Performing well on a phone interview can help you land the job you want. As unemployment grows, more companies are using phone interviews to screen large pools of qualified candidates.
Here are some tips to make a good impression throughout the whole Phone Interview process.
Table Of Contents
Before the Phone Interview
1. Be strategic with your contact information. Let potential employers know the easiest way to contact you. Suggest that you can best be reached at home if it’s awkward for you to take calls at work. More and more companies do phone interviews without any advance notice so do what you can to establish the best conditions.
2. Keep a contact log. If you’re sending out multiple applications, keep a contact log so you can keep them straight. You’ll be better prepared for impromptu phone interviews or any return calls if you know which company and position they’re calling about.
3. Do your research. A phone interview requires just as much preparation as the face-to-face version. Learn all you can about the company, position and people you’re going to interview with.
4. Prepare talking points and questions. Write down talking points and follow-up questions that you can refer to. It will help you sound prepared and make it easier to remember everything you need to address.
5. Warm up your voice. Your voice matters even more when your body language and facial expressions aren’t visible. Hum or read to yourself for a few minutes to get it into condition.
6. Clear away distractions. Let other calls go to voicemail. Ask your kids not to interrupt you. Give the call your full attention.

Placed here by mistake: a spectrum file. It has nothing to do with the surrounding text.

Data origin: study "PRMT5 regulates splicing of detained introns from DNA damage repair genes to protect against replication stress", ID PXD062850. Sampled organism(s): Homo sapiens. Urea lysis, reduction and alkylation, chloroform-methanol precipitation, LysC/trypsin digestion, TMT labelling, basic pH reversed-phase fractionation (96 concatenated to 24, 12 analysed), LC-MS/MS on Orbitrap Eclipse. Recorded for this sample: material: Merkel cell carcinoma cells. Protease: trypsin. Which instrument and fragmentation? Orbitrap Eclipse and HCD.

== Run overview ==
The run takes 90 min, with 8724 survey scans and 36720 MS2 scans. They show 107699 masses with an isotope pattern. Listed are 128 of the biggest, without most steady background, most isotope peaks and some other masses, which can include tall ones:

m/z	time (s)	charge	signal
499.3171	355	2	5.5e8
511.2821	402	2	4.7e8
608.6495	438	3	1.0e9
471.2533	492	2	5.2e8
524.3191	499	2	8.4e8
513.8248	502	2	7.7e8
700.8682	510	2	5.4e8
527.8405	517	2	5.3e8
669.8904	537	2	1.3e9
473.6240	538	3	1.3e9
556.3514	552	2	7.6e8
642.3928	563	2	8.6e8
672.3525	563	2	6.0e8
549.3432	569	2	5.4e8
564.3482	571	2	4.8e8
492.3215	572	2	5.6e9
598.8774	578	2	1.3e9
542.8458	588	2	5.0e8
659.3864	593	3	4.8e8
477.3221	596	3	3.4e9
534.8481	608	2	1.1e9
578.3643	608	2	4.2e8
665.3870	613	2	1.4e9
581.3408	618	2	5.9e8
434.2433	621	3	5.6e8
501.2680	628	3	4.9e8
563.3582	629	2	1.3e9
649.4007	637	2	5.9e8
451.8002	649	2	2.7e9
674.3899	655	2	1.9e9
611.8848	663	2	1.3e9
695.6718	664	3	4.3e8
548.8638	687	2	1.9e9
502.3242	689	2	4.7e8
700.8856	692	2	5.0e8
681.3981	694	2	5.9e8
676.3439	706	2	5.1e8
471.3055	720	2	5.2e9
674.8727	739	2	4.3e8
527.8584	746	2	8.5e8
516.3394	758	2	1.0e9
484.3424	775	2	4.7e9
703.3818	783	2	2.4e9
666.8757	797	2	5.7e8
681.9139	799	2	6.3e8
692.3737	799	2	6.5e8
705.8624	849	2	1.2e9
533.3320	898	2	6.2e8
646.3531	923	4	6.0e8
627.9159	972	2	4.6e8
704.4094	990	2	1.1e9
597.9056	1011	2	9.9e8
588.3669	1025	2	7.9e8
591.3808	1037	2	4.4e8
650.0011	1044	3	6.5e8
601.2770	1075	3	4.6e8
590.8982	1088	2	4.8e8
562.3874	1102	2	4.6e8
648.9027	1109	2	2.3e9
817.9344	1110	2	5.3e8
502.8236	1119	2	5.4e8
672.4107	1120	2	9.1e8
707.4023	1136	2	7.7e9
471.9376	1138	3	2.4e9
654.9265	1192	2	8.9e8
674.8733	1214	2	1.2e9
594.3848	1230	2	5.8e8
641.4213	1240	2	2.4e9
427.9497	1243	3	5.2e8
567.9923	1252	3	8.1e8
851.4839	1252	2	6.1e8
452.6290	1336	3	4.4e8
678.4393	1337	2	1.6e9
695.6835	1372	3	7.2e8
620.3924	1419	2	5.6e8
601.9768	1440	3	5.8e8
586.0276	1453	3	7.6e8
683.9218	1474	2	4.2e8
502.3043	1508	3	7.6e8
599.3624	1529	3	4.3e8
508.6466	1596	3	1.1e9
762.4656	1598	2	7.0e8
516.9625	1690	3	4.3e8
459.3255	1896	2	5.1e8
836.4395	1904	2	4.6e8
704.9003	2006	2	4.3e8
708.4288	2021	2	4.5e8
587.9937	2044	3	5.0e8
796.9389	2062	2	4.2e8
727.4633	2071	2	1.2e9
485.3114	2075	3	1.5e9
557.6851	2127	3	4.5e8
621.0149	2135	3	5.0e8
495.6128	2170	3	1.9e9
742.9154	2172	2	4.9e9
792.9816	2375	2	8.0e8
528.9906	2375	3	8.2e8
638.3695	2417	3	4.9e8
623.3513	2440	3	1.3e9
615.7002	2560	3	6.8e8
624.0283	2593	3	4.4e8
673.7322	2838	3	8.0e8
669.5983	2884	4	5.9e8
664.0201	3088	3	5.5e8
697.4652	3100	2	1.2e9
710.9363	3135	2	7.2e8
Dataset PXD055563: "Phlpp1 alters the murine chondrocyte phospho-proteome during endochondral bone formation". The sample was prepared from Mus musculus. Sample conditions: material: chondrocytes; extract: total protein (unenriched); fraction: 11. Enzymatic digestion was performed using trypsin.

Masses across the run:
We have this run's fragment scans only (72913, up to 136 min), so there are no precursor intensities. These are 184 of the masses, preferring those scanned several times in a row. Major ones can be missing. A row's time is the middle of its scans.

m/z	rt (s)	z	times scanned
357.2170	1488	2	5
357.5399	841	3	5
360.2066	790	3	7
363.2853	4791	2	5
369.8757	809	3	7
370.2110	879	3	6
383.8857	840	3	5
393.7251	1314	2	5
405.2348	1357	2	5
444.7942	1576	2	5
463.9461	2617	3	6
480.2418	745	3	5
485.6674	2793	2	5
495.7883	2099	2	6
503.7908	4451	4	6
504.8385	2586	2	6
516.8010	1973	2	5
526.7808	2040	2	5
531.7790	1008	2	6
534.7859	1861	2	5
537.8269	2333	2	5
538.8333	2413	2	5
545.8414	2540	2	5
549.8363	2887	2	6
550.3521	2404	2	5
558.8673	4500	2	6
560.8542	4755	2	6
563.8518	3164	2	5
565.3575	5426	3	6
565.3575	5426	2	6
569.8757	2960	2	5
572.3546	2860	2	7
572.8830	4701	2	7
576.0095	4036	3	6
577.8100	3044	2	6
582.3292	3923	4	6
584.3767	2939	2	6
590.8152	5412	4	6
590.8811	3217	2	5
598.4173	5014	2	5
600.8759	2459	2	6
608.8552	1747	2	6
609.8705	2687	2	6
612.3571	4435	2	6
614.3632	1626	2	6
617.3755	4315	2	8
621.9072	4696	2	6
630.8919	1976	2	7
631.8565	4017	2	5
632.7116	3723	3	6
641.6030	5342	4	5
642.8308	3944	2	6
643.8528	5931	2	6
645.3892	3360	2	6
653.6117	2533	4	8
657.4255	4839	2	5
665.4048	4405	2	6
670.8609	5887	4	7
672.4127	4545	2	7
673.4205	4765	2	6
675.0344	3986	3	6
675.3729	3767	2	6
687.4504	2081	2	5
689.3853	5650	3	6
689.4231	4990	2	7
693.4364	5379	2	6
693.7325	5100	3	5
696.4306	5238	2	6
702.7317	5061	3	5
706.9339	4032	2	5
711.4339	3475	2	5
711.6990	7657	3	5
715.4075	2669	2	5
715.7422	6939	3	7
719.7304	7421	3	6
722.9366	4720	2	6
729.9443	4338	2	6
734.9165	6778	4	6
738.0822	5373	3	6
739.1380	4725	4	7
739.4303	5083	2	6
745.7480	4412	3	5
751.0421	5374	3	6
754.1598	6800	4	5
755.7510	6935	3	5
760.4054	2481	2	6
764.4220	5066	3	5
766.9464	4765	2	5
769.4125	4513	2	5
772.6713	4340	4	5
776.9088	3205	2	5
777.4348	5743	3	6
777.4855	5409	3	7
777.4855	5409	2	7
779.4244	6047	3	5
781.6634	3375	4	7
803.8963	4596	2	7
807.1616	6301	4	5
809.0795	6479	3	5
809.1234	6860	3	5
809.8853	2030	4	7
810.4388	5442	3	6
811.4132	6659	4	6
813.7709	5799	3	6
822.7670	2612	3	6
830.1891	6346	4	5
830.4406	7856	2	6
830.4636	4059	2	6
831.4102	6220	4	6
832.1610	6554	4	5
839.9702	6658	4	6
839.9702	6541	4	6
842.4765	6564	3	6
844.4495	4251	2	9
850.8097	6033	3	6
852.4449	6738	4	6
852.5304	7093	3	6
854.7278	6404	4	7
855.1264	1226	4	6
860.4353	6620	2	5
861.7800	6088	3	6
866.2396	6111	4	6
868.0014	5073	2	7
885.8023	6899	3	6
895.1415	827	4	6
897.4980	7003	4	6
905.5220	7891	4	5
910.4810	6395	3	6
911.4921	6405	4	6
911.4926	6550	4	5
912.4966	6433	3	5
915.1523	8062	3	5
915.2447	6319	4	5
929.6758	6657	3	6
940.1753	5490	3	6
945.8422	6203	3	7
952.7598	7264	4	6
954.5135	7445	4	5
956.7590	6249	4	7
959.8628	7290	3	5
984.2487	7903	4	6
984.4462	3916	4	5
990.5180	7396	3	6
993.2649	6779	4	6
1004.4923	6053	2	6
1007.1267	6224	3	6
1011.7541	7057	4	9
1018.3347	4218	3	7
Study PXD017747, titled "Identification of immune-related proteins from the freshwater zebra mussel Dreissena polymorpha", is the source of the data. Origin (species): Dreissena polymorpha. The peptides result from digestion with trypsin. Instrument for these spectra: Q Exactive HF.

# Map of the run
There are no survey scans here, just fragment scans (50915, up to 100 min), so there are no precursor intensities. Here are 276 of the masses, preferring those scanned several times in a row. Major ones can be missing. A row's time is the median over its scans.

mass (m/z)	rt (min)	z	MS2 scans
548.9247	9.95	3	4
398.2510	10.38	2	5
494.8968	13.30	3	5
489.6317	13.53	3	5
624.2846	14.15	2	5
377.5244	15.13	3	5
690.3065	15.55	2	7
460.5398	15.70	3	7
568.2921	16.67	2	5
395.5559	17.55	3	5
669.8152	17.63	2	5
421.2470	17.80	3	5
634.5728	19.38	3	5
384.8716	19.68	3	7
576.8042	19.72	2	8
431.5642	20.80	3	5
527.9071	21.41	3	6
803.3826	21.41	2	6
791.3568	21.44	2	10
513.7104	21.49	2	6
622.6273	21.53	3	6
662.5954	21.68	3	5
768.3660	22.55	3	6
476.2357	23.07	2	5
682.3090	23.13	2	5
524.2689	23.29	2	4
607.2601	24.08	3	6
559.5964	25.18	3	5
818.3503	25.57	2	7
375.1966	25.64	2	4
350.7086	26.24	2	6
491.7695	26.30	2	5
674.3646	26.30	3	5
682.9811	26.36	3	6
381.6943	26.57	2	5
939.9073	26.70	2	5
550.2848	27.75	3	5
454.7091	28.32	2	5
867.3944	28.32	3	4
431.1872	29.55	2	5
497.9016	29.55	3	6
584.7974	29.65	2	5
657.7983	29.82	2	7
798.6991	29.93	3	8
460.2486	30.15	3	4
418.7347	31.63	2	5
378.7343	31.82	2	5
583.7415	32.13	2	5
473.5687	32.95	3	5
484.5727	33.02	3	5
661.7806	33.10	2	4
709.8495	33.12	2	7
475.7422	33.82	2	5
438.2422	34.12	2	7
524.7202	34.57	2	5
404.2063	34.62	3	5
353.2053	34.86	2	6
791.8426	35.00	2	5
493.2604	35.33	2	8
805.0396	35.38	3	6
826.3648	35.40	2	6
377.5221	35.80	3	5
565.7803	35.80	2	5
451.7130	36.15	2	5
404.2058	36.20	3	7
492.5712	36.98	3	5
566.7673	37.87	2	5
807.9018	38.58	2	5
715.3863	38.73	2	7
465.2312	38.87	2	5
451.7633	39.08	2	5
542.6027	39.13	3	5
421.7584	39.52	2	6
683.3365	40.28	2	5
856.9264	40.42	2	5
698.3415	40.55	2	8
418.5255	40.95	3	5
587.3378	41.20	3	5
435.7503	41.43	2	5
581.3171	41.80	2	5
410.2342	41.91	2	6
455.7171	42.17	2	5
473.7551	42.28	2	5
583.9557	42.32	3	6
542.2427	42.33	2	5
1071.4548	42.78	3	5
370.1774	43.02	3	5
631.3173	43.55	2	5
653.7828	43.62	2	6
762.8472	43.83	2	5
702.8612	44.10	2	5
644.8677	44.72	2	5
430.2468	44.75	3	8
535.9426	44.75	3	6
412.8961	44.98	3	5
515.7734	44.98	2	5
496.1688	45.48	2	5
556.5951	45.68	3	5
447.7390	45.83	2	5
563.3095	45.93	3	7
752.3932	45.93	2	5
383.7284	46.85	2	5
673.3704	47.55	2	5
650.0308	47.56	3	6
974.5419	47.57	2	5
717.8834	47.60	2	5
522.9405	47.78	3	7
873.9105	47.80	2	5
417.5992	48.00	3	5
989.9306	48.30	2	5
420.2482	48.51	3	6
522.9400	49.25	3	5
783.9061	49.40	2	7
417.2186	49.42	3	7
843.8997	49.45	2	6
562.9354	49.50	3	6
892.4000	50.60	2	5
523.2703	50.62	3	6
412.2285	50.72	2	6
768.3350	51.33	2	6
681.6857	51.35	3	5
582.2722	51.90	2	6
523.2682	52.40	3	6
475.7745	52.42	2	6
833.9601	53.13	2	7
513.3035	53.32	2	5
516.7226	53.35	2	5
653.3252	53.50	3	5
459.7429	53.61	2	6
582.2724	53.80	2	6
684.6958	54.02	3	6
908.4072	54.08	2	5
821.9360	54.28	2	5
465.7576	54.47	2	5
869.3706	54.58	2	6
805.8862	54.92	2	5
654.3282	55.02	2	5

During the Phone Interview
1. Be friendly and enthusiastic. Make a strong first impression. Smile and hold your head up. Focus on the positive aspects of the position so you’ll sound excited to discuss it.
2. Record everyone’s name. If you’re interviewing with more than one person, write down everyone’s name at the outset. It’ll come in handy if you meet them for an in-person interview.
3. Adapt to the interviewer’s approach. Be yourself but be sensitive to the style of your interviewer. Adjust to their level of formality and the degree of detail they’re seeking. Some employers may just ask a few preliminary questions while others will go into great depth.
4. Deliver your summary statement. Have a brief summary statement prepared about why you think you’re the right candidate. It should be about 20-30 seconds long.
5. Avoid interrupting. It can be difficult to judge when someone is done speaking when you can’t see them. Pause for a second before replying to avoid any awkward interruptions.
6. Request feedback. If you sense any weak areas during the phone interview, try to revisit them. Ask the interviewer to clarify their needs so you can offer more information to strengthen your case.
7. Ask questions that show you’re a good fit for the position. Ask questions that demonstrate that you’ve done your research. It will show that you’re really interested in the job and give you another chance to talk about why you’d be an asset.
8. Clarify the next steps. Ask about their hiring process. They may want to schedule an in-person interview immediately or let you know when they’ll decide on the remaining finalists.
After the Phone Interview
1. Send a thank you note. Send a brief note of thanks by email or regular mail. It’s good etiquette and yet another chance to show you’d make a good employee.
2. Make follow up plans. Hiring decisions often take longer than expected. Follow up as needed with tactful persistence.
Phone interviews now play an important role in the hiring process. Learning the techniques to ace a phone interview will give you a big advantage in your job search.